As design thinking is based on learning by doing, a significant component of the intensives will be conducted through a small group discovery experience (SGDE), hands-on activity workshops, short presentation and feedback sessions, and include fieldwork sessions external to the classroom. Where relevant, guest speakers will be brought in to supplement lecture components.

    The information below is provided as a guide to assist students in engaging appropriately with the course requirements.

    As a guide, a 3 unit course comprises a total of 156 hours work (this includes face-to-face contact, any online components, and self directed study).
    Learning Activities Summary
    Session Topics
    1 Fundamentals: Introduction, including the value and importance of design thinking
    2 The Design Thinking Methodology, incorporating Step 1 – Empathetic Research, analysis and fieldwork
    3 Step 2 – Problem definition
    4 Step 3 – Ideation and prioritisation of solutions
    5 Step 4 – Rapid Prototyping
    6 Step 5 – Test, Iteration and Implementation 
    7 Time to Think beyond Crisis Mode/Changing Management Paradigms
    8 External fieldwork and Role Play/Simulation Presentation
  • Assessment

    The University's policy on Assessment for Coursework Programs is based on the following four principles:

    1. Assessment must encourage and reinforce learning.
    2. Assessment must enable robust and fair judgements about student performance.
    3. Assessment practices must be fair and equitable to students and give them the opportunity to demonstrate what they have learned.
    4. Assessment must maintain academic standards.

    Assessment Summary
    #Assessment TaskTask TypeLengthWeightLearning Outcomes
    1 Design Challenge: Creation of a Zine Individual 30 minutes 10% 1,3,4
    2 Research Report: Compare and Contrast Individual 1,500 words 25% 1,2,3,5
    3 Peer Review of Project Presentations Individual Time based completion of
    Rubrics/value-add critique
    5% 2,3,4
    4 Role Play/Simulation Project Presentation Group 10 mins presentation,
    plus 5 mins Q&A
    15% 2,3,4
    5 Project Report Group 2,000 words 25% 1-5
    6 Reflective Journal Individual 1,250 words 20% 1-5
    Total 100%
    Assessment Related Requirements
    Students should attend all classes in order to pass the course. There is considerable experiential learning during classes that build your knowledge and thus enable you to be successful in this course.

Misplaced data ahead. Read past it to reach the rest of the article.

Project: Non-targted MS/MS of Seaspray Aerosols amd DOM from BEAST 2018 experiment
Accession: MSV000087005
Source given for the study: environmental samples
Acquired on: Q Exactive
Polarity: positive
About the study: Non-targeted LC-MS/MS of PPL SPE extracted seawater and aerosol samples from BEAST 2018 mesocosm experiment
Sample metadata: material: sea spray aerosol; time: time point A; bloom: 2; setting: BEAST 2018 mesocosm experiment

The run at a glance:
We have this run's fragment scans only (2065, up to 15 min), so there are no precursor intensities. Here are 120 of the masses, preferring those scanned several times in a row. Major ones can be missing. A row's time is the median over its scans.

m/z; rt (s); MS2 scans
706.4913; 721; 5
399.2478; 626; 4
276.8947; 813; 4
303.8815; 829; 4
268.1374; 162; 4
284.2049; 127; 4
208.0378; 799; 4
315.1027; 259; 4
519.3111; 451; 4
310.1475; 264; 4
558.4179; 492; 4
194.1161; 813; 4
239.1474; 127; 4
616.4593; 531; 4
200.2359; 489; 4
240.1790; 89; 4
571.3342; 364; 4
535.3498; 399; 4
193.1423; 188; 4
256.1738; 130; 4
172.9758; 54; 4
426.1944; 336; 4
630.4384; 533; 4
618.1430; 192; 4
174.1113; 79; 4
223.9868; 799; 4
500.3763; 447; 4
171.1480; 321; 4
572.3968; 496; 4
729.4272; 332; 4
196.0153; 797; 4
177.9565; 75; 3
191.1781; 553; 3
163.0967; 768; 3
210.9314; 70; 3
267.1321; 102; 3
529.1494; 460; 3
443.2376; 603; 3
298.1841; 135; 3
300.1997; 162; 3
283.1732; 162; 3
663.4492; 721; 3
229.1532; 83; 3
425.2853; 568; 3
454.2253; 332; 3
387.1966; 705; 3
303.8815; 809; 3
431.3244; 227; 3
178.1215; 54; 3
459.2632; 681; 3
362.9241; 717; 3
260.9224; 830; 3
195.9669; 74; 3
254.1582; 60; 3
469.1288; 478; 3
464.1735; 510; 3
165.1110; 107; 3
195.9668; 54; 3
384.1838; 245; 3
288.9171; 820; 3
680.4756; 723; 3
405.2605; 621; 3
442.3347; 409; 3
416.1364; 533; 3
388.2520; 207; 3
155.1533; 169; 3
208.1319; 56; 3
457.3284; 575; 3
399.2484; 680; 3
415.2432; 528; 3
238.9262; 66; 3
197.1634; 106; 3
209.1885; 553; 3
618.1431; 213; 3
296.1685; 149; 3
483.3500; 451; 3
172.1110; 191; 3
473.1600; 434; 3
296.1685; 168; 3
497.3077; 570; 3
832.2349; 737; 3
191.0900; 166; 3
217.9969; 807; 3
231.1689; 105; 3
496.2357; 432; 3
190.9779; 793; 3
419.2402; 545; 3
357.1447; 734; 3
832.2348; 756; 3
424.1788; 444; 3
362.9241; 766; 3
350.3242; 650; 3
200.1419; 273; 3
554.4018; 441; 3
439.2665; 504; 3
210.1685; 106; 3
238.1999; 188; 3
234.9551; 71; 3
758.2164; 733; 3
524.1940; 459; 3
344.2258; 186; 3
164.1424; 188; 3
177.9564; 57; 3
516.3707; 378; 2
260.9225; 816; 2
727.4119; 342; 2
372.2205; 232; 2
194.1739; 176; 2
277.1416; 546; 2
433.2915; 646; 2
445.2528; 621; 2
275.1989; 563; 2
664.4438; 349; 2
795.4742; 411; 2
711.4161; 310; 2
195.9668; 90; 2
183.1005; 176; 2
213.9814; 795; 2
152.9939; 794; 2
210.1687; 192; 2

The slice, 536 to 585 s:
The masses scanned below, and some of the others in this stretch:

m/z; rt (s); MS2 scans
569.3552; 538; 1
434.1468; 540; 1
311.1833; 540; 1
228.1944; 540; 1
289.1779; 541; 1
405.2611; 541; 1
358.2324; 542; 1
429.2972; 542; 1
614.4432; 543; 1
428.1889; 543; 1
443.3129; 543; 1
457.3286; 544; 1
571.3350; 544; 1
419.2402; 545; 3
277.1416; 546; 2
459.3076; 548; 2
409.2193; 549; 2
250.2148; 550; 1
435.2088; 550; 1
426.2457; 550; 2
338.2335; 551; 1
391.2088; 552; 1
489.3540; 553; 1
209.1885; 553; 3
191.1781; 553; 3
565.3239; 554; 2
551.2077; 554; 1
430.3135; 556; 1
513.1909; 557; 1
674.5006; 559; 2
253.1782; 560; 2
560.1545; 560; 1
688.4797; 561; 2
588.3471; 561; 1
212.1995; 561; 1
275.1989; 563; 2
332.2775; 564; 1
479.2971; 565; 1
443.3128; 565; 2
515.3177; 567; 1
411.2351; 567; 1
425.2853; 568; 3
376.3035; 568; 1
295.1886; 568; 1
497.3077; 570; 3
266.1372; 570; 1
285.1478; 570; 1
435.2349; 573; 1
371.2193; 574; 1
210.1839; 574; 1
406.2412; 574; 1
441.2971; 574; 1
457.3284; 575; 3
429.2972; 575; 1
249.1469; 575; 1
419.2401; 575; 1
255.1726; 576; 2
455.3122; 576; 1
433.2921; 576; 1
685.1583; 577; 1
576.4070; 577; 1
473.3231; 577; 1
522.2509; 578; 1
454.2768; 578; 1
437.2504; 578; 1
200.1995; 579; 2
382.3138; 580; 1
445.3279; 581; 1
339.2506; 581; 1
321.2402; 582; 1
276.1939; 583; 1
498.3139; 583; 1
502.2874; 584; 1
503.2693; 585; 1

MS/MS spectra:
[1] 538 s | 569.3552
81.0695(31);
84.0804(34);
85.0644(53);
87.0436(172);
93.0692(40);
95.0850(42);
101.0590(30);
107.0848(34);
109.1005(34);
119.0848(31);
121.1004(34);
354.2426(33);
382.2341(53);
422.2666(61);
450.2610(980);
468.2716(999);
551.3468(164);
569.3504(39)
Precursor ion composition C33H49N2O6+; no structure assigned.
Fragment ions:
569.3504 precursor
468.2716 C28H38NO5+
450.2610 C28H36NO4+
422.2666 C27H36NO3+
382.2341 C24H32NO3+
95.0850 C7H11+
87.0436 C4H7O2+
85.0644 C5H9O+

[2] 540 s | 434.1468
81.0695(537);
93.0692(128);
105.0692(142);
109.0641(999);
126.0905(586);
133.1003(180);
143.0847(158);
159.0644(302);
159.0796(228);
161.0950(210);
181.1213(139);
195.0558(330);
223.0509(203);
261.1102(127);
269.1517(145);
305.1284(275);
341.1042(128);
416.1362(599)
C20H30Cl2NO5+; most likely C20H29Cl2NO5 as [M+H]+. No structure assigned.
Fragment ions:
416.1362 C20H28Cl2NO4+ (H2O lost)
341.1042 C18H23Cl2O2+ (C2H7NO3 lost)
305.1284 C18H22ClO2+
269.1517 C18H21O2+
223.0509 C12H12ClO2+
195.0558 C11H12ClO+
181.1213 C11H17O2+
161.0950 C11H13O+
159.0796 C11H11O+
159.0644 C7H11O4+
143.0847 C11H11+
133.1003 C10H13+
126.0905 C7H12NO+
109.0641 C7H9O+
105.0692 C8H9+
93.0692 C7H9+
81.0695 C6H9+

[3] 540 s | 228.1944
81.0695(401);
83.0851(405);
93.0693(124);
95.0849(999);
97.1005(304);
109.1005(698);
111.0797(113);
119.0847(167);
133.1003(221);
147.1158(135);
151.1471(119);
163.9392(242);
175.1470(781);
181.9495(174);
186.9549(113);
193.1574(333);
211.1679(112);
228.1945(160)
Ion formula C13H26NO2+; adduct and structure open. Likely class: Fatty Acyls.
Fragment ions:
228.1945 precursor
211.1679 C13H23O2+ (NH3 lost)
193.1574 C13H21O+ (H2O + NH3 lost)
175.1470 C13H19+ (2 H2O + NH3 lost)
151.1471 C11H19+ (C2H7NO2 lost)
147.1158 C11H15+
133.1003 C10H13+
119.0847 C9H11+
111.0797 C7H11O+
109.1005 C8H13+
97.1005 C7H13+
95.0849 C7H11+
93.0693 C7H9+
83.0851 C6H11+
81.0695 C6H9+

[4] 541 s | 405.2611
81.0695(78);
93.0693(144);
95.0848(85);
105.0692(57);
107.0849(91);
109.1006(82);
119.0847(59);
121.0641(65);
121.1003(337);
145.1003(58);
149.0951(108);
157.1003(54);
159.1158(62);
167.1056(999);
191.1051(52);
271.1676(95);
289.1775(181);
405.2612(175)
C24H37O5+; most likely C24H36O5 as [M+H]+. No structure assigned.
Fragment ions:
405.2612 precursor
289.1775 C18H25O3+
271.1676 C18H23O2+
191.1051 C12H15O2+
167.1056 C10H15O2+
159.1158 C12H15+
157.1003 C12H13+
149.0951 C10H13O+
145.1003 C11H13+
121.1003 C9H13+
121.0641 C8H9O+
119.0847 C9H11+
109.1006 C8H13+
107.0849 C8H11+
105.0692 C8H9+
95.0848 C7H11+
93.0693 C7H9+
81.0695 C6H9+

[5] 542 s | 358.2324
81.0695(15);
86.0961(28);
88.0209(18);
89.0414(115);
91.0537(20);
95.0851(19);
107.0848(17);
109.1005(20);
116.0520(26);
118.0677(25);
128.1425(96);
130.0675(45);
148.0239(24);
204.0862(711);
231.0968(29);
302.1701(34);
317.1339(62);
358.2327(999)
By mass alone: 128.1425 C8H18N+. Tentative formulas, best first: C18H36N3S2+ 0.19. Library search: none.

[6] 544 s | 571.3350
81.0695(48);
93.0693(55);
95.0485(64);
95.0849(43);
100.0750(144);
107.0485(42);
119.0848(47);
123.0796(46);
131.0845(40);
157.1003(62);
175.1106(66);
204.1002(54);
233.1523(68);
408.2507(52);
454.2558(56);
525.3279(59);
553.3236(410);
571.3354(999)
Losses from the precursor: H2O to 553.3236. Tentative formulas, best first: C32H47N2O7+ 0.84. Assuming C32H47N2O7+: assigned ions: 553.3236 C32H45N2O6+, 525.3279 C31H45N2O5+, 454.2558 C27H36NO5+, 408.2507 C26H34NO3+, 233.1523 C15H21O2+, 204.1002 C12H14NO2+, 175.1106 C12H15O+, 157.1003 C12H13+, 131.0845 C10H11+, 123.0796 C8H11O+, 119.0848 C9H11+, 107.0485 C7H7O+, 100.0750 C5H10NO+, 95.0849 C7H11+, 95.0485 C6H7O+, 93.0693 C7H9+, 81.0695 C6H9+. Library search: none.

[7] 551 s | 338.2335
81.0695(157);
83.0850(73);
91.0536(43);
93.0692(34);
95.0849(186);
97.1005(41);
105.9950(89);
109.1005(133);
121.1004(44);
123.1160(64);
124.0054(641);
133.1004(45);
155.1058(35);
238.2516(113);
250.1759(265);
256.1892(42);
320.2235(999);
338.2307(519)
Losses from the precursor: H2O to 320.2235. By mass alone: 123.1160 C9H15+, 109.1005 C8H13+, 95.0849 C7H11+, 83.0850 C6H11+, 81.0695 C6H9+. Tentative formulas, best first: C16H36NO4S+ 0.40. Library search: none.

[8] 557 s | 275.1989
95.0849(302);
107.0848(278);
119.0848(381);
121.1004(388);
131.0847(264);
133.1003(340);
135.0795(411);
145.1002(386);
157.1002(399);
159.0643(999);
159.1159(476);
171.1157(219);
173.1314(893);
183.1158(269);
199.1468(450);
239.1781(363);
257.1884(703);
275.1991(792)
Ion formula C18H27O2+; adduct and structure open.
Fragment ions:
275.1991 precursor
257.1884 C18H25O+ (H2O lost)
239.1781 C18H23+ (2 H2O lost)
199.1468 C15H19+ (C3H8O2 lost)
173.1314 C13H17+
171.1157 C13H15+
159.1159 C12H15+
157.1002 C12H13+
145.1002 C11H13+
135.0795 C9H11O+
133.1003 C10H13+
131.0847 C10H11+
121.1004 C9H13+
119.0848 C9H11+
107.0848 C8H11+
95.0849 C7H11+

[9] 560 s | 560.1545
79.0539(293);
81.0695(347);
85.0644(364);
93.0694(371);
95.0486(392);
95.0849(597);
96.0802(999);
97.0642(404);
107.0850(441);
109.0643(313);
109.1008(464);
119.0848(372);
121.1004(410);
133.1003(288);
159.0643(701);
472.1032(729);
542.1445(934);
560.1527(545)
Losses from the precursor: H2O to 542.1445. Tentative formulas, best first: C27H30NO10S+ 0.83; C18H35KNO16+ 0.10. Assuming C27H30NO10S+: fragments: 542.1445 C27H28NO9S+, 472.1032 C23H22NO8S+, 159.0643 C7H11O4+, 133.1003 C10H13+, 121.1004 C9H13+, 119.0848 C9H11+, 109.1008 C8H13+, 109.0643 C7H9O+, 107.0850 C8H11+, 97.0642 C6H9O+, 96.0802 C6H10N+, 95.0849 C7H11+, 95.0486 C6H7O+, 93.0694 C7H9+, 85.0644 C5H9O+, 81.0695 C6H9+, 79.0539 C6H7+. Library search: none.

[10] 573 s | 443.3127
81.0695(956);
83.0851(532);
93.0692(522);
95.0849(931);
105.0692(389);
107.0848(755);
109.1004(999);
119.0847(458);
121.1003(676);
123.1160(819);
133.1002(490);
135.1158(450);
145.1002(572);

Course results may be subject to moderation by the Assessment Review Committee.
    Assessment Detail
    Design Challenge: Creation of a Zine
    You will create two Zines (small, self-published work of original or appropriated texts and images) using a blend of visual imagery and words to creatively capture your learning over the first and second intensive. Work is a timed challenge undertaken in class. The Zines will be a work in progress segment of the final Reflective Journal assignment.
    Research Report: Compare and Contrast
    Two readings have been selected for this report.  One adopts a negative stance, the other a more positive perspective. In comparing and contrasting the two papers, underpinned by additional research to substantiate your line of argument, you develop a robust understanding of design thinking and its relevance and value to various stakeholders across different facets of business and life generally.
    Peer Review of Project Presentations
    Self and peer assessment are important aspects of learning practice. A rubric is provided for you to assess your peers on their Role Play presentations. You select the most appropriate criteria for each category the teams have achieved, plus produce some feedback comments illustrating strengths/weaknesses identified during the role play and offer value-add constructive suggestions for addressing gaps you perceived during the presentation.
    Project Presentation: Role Play/Simulation
    Teams will prepare a role play or simulation to present their project work undertaken during the intensives. Each team member will be assigned a role and required to take part in the presentation. Time keeping will be strictly enforced; each presentation will consist of 10 minute role play/simulation, plus a 5 minute Q&A session conducted by the audience.
    Project Report
    The goal of working through a design thinking process is to create an innovative solution for a defined problem that is desirable, feasible, and viable. Not only should your product, service or solution satisfy the needs of customers, users or stakeholders, it should be supported by an appropriate commercial business model and implementation plan. Desirability is typically at the forefront during the design thinking workshop sessions as you are concerned with testing your ideas and validating assumptions about potential users. To strengthen and underpin work undertaken during the problem/solution phases, a close focus should be given to project’s feasibility and viability to ensure your solution can be implemented and will be sustainable over time.
    Reflective Journal